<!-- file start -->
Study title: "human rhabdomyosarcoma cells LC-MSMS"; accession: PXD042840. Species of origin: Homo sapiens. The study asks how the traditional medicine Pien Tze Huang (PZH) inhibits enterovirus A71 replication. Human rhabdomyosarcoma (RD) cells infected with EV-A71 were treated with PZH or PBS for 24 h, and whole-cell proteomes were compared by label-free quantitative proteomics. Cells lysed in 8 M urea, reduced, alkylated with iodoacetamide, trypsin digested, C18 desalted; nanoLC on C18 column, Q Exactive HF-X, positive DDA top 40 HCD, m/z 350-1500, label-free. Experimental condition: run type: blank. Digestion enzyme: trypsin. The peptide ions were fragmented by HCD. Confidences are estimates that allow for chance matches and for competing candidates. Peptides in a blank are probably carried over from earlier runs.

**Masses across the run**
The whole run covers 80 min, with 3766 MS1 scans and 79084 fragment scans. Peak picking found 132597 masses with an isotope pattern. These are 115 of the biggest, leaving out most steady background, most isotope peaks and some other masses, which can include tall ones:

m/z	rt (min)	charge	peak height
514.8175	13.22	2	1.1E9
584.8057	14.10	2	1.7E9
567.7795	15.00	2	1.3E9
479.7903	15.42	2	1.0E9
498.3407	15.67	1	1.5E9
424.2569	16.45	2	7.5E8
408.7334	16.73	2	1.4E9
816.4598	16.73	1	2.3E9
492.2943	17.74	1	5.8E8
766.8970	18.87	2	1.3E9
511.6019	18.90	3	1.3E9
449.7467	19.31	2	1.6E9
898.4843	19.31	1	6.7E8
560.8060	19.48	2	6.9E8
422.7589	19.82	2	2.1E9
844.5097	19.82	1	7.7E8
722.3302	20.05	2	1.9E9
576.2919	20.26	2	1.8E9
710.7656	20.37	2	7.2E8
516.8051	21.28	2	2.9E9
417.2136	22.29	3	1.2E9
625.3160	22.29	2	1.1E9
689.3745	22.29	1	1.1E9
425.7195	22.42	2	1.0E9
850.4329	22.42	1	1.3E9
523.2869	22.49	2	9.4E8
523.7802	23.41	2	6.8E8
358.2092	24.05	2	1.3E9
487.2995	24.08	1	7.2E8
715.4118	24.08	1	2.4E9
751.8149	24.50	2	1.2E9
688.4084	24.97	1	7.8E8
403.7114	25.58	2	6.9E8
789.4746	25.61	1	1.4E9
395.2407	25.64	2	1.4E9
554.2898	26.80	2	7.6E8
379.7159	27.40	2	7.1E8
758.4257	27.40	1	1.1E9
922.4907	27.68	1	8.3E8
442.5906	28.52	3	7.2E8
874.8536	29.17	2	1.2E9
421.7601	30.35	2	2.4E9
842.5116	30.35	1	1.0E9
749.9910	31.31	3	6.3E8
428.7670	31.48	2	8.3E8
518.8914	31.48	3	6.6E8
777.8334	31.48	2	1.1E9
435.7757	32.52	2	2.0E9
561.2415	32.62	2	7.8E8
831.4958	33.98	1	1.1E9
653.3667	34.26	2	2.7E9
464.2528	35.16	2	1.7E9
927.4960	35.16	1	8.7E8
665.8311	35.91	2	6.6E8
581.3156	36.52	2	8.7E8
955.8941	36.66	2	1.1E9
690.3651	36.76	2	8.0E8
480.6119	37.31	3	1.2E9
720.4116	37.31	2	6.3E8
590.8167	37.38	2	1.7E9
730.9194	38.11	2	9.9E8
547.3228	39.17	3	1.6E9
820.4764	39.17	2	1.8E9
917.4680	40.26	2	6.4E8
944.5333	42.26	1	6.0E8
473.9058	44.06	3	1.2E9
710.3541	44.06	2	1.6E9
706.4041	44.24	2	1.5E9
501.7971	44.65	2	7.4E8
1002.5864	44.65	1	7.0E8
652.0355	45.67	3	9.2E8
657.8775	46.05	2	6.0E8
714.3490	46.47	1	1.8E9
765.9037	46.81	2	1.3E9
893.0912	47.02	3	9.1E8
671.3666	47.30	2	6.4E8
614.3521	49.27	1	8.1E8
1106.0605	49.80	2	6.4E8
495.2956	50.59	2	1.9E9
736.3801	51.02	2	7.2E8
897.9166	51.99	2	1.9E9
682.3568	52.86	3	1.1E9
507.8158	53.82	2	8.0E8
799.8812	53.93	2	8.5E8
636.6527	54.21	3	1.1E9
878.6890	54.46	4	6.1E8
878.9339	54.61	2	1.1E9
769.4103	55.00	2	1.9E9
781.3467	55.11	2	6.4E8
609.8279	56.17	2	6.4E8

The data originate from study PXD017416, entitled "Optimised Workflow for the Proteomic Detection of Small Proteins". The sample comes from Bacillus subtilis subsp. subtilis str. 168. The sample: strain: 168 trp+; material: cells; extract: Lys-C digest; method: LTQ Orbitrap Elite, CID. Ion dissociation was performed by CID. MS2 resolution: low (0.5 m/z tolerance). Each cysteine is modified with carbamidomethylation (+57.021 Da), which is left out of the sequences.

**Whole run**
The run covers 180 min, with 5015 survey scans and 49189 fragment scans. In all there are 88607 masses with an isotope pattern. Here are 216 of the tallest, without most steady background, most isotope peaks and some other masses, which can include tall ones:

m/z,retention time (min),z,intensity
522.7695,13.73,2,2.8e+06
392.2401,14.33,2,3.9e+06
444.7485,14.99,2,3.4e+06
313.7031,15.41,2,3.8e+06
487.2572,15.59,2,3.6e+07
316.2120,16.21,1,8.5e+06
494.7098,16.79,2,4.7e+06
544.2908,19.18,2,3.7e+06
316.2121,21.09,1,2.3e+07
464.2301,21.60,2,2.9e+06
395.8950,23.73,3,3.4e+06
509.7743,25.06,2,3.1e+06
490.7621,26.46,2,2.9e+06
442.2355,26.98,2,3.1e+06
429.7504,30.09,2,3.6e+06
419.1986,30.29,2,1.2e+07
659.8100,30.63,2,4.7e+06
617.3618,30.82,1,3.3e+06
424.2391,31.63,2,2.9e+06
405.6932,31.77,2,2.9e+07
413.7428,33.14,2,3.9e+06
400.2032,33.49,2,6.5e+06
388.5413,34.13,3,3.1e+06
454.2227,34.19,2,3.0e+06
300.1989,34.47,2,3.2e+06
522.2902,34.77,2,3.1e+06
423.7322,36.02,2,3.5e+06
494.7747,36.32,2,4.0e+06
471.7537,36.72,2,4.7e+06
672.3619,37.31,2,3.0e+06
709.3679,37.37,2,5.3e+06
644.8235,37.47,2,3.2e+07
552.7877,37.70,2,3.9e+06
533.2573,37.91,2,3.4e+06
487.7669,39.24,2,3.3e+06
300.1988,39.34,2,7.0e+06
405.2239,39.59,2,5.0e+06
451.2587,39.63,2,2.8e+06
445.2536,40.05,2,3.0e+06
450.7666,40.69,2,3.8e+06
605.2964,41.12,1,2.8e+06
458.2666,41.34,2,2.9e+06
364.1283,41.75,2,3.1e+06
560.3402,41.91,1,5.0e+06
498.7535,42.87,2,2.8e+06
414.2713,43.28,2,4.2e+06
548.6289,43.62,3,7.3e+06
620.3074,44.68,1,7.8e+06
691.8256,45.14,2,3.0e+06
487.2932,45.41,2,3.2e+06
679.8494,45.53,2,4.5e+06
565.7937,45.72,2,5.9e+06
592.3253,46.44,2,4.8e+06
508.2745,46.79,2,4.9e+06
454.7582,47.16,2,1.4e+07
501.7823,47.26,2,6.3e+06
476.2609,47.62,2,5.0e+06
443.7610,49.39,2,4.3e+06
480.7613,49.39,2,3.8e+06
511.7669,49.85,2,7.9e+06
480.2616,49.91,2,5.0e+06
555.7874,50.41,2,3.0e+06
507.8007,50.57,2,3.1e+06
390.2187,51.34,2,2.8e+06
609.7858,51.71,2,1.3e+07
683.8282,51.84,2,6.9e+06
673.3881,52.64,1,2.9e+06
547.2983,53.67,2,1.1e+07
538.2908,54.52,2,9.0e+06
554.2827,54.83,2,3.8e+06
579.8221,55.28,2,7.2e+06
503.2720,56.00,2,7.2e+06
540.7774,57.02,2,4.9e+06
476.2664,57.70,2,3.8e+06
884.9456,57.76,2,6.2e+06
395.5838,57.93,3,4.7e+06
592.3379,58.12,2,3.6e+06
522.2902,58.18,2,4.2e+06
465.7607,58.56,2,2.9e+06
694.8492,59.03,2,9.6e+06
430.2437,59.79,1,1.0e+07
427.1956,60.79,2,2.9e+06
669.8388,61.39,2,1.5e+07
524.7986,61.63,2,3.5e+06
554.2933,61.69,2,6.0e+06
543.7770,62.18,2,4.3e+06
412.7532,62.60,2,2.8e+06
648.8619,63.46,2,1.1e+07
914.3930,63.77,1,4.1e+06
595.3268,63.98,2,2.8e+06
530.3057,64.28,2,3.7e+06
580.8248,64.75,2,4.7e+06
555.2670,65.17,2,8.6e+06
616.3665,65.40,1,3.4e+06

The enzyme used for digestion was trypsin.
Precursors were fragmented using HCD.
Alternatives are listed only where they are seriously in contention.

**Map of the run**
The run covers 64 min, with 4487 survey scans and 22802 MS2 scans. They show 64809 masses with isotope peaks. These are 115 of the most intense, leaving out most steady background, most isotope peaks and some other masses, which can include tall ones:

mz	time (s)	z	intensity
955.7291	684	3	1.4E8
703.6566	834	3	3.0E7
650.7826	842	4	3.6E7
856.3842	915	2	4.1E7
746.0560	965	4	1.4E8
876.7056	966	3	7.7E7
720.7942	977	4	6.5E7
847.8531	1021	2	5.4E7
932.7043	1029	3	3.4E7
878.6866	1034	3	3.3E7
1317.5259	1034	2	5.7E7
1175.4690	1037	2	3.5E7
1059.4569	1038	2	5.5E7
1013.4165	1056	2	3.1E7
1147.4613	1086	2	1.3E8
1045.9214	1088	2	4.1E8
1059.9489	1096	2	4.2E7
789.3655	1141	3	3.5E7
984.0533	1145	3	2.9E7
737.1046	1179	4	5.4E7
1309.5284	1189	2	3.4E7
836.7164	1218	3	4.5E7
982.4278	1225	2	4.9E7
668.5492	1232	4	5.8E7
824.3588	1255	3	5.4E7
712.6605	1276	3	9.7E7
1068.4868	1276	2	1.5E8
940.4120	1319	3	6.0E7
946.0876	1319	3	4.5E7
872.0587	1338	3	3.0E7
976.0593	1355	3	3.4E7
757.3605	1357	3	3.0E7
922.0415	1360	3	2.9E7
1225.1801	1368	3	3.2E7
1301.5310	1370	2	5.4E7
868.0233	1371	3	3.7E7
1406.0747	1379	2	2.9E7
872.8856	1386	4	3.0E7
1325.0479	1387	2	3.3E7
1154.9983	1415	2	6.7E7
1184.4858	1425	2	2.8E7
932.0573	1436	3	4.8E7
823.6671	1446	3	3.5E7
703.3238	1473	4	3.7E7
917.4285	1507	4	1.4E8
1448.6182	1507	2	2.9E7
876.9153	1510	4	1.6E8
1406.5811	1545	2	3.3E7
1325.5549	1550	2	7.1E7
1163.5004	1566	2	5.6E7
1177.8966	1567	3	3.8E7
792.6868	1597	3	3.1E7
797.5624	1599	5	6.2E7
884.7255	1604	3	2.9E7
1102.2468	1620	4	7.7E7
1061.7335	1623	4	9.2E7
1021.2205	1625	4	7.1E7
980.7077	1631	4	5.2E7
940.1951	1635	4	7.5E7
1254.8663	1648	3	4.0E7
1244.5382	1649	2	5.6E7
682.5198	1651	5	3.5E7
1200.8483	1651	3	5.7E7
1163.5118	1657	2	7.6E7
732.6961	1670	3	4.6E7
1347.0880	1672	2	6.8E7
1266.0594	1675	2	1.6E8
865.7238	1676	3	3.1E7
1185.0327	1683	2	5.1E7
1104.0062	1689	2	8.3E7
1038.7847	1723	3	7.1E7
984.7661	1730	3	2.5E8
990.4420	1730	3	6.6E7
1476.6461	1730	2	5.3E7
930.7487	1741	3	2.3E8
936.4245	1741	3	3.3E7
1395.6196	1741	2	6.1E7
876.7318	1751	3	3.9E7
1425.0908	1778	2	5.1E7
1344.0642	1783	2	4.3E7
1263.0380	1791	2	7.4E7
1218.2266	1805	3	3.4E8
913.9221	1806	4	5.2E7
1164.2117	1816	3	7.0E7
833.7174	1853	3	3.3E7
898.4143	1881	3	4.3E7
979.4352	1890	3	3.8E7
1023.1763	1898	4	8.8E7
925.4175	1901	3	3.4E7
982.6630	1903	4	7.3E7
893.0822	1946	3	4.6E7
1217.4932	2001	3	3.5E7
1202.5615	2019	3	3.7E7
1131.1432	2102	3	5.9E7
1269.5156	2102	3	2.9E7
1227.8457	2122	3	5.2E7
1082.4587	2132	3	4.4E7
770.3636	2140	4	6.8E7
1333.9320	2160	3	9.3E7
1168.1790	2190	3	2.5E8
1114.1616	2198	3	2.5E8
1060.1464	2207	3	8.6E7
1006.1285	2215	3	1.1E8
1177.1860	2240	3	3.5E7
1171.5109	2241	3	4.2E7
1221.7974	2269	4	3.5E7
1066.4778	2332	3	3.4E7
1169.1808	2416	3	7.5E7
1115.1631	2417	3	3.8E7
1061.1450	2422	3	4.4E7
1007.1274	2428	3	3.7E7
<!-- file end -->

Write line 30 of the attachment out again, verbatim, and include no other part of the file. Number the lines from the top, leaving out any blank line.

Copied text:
523.2869	22.49	2	9.4E8